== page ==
temporary versus permanent

one of the most frustrating things about the international teaching lifestyle, for me, is the assumption that everything is temporary. it is true, in a way: the majority of us will be leaving the school and the city that we are currently living in within 1 or 2 or 3 or 5 years. a few will create deep roots and stay for 10 or 15 years. some, more: even a lifetime. but especially where i am now, the expectation seems to be that we are here for a few years at most.

having this expectation can lead to a kind of casual treatment of life:

-i don’t really need to learn Spanish deeply, because i won’t be living in South America beyond the next few years.

-i won’t join that committee at school, because i won’t be able to make a huge difference while i’m here and any changes that it might bring may happen after i leave.

-i won’t pursue that friendship or relationship, because i know they’ll/i’ll be leaving in a year or two.

-i won’t follow local news or politics, because i don’t really live here; they’re not my people.

i find myself guilty of all of these.

it is odd to find myself living this way. for the last 10-15 years of my life, the value of community was paramount to me. in high school, i loved the fact that i had friends from several different social groups.i didn’t hate group projects; i mostly loved them. i once stood up at a ‘state of the community’ school event and said that we should work harder towards learning from each other (students), not just from teachers. in college, the major i created was ‘Community Studies’, and i was consumed with studying the sociology of communities: schools, towns, cities, etc.; how local businesses and local organizations support the feeling of community; and the crises that modern America is enduring that could possibly damage this. as an adult, after college, i chose to live in a small city that was noted for its community infrastructure, its responsive government, and its arts scene, which i believe strengthens the feeling of community and generates connections within it.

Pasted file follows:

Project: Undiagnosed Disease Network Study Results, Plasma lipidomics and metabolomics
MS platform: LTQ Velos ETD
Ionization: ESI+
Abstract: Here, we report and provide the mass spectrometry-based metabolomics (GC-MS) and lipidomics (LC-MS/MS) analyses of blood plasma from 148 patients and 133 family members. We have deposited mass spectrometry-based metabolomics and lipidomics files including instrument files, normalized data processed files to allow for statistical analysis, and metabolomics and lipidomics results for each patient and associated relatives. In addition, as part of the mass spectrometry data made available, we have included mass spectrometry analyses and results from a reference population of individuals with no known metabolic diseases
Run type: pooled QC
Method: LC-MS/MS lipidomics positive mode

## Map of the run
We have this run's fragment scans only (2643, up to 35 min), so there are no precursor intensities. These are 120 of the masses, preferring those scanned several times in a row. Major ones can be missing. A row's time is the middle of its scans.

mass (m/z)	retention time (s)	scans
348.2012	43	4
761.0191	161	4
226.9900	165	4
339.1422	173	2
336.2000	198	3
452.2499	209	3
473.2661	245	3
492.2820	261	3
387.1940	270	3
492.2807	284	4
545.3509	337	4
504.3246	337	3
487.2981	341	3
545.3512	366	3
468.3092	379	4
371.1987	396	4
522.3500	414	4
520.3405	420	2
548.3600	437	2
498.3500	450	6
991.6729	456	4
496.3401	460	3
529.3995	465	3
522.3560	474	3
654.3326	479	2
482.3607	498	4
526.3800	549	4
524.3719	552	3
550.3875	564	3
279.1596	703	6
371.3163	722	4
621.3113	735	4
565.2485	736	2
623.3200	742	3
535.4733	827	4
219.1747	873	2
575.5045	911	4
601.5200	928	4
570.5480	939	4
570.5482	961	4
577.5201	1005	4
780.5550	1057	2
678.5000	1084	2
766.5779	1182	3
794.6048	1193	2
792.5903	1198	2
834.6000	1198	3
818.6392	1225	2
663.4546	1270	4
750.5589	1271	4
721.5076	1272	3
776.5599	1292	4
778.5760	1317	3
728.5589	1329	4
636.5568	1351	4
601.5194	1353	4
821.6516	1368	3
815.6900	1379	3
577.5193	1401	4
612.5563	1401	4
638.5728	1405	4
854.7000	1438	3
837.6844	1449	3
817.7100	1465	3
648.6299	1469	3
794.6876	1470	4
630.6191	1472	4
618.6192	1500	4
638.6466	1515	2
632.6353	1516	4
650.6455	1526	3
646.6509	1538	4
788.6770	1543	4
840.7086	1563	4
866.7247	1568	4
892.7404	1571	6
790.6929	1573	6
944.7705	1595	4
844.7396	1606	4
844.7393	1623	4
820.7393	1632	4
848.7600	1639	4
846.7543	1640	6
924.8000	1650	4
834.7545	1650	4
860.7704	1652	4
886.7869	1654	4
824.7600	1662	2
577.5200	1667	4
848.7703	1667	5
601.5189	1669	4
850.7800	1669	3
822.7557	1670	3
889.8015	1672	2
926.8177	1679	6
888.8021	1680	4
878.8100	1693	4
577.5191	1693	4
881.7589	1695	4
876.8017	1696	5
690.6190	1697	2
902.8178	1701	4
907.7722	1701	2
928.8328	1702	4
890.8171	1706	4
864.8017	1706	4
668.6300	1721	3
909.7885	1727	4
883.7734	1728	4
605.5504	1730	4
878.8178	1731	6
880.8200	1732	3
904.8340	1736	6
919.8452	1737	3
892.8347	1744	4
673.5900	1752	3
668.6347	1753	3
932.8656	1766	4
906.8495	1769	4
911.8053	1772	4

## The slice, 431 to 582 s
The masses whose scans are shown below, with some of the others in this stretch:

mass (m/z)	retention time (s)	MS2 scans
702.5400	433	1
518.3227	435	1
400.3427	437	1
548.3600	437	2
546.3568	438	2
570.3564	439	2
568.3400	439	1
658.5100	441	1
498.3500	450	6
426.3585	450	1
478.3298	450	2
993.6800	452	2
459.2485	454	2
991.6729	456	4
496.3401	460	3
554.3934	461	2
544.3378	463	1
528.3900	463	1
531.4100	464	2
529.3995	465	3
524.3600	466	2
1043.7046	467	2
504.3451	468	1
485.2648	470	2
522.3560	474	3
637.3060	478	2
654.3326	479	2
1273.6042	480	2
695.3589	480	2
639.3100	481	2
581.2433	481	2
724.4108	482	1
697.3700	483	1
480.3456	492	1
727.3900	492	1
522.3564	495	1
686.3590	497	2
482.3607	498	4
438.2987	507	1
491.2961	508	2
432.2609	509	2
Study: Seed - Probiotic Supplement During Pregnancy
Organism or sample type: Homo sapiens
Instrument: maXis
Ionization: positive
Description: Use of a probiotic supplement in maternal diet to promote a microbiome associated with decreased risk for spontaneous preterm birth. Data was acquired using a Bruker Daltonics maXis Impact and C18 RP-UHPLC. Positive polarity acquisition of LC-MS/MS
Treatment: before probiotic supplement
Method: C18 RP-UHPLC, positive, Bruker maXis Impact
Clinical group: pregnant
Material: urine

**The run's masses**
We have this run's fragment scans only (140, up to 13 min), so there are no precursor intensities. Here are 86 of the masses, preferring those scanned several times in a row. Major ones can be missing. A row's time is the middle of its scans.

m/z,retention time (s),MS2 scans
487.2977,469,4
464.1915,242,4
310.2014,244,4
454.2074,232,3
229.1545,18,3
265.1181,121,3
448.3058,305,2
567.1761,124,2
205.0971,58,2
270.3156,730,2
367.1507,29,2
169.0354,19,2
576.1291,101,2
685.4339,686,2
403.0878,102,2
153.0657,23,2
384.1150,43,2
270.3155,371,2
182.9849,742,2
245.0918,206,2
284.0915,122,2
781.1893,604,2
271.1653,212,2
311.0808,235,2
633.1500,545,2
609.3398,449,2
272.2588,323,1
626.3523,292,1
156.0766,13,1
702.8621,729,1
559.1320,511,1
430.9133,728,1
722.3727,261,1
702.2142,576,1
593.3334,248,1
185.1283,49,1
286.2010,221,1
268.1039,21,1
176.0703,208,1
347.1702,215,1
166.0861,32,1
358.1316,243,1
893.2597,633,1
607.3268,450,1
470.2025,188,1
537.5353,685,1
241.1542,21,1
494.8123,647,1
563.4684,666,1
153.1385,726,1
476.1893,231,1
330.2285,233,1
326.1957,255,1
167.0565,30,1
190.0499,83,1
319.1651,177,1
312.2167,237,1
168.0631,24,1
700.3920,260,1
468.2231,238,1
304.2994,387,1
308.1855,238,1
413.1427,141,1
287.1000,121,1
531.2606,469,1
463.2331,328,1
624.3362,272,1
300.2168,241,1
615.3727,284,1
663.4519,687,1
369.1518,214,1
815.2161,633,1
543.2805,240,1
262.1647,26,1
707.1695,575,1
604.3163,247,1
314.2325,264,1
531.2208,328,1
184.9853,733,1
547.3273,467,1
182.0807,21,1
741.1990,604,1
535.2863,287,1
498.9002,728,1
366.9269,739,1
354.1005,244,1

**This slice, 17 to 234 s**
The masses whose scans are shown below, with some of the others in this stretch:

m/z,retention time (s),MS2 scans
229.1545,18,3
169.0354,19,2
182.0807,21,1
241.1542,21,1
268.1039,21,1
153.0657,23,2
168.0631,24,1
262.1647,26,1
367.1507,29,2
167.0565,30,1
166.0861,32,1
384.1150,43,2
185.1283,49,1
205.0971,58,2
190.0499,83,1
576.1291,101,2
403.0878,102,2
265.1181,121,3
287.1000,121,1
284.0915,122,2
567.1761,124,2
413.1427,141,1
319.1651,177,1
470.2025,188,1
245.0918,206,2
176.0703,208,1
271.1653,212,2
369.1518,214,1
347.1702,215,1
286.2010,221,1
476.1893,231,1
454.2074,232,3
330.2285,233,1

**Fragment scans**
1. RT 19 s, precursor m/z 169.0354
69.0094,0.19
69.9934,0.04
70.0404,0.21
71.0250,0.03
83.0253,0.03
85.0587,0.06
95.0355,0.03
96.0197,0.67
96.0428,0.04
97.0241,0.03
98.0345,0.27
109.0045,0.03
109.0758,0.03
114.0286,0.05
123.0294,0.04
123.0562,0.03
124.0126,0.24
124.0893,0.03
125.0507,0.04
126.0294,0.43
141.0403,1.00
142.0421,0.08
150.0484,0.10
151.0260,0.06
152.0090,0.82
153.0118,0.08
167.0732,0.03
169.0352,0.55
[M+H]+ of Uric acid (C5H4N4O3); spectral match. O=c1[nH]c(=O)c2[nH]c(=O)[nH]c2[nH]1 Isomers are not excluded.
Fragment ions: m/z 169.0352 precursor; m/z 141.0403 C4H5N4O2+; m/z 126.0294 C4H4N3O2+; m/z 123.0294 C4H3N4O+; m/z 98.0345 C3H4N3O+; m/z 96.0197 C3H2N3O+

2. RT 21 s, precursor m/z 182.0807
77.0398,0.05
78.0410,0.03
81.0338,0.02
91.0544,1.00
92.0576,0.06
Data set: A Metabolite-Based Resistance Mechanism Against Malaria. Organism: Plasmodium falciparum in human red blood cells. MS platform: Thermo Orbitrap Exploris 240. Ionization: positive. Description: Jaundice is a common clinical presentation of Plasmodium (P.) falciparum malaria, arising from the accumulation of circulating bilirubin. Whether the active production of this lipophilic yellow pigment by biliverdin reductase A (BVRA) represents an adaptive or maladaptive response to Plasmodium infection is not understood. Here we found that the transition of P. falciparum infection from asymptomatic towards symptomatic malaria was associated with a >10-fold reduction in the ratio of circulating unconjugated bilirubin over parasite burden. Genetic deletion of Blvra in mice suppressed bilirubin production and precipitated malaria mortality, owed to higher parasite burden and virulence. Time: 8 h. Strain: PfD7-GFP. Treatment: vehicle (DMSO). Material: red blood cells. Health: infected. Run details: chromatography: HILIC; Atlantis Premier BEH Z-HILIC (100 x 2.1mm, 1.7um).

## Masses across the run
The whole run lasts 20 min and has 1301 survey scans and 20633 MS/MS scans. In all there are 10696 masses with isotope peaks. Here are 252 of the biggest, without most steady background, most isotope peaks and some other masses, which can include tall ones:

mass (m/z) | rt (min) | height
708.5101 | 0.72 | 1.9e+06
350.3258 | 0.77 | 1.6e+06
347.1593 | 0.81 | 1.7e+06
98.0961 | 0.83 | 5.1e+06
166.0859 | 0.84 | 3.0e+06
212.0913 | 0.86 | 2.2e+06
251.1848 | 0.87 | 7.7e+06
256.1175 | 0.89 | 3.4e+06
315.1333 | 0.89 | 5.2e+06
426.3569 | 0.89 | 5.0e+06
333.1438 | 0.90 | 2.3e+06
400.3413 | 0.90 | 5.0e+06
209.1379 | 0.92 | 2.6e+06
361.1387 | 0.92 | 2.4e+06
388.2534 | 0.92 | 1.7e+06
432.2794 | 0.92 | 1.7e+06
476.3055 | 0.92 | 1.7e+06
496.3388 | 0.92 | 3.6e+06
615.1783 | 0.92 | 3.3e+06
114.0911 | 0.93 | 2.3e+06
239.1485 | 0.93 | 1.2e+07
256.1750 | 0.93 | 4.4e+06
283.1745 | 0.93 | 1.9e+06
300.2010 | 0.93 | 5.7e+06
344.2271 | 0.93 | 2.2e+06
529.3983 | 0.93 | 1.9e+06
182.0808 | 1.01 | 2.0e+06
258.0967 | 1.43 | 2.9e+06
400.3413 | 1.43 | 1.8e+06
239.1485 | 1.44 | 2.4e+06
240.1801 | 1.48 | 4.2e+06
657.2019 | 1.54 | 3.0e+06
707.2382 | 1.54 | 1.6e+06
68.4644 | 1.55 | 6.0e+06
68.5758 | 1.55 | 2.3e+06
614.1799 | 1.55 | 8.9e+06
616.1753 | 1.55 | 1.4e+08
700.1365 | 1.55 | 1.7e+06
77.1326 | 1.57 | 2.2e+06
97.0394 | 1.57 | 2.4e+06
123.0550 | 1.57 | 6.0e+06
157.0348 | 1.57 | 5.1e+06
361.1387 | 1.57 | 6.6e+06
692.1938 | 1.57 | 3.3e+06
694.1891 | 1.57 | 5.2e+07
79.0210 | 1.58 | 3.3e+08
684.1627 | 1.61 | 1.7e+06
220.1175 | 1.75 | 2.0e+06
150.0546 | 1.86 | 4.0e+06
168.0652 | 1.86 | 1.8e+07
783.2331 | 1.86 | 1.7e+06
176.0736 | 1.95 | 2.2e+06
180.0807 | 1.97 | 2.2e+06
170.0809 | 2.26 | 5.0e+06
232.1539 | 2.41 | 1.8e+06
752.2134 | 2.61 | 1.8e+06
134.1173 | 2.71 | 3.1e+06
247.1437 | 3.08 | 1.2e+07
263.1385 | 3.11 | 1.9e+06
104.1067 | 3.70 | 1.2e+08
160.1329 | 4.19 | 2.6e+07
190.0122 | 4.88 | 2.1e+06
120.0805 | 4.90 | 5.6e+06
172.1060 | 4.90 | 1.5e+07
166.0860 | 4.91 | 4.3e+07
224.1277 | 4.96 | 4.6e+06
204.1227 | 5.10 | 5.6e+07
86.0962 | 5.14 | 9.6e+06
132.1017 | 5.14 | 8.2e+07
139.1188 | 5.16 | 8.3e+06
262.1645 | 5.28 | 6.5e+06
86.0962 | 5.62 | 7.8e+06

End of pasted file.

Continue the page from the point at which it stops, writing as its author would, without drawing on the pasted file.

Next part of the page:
and now i live abroad, and dance around between countries, dipping my toes in for a few years in each. i make connections, i join organizations, i build, but then i move on.

… i often wonder how psychologically healthy it is to live this way.

the romantic point of view is that living this temporary lifestyle serves to make us more present. it can cause us to invest more deeply in our friendships because we know that the we may not always be living in the same place forever. it can make us value the events and interactions that are happening now more highly because we know they’ll eventually end- probably sooner rather than later. in a way, you might think that there is less at stake– so why not join the committee now and be bold in your institutional criticism? why not stay out late going to a nightclub with your friends and risk being tired at work tomorrow? why not get to know someone who challenges you and who you never would have been comfortable spending time with if you were living elsewhere?

i wonder, though, if we really integrate the lessons that we could be learning if we are always moving on. i wonder if we are making a lasting impact on these communities when we’re only there for a two-year stint.

i think there is a very deep value in long-term engagement: in learning how to deal with someone that is challenging and who you will be spending time with for years; in making mistakes and dealing with the consequences; of being at a school or community through its changes, being part of making those changes happen, and seeing some of them to fruition, some slow, some fast.

psychologists generally agree that humans need to be and feel generative in order to be healthy adults.

i think the frequently-moving lifestyle may end up being an impediment to my fulfilment of this need.

 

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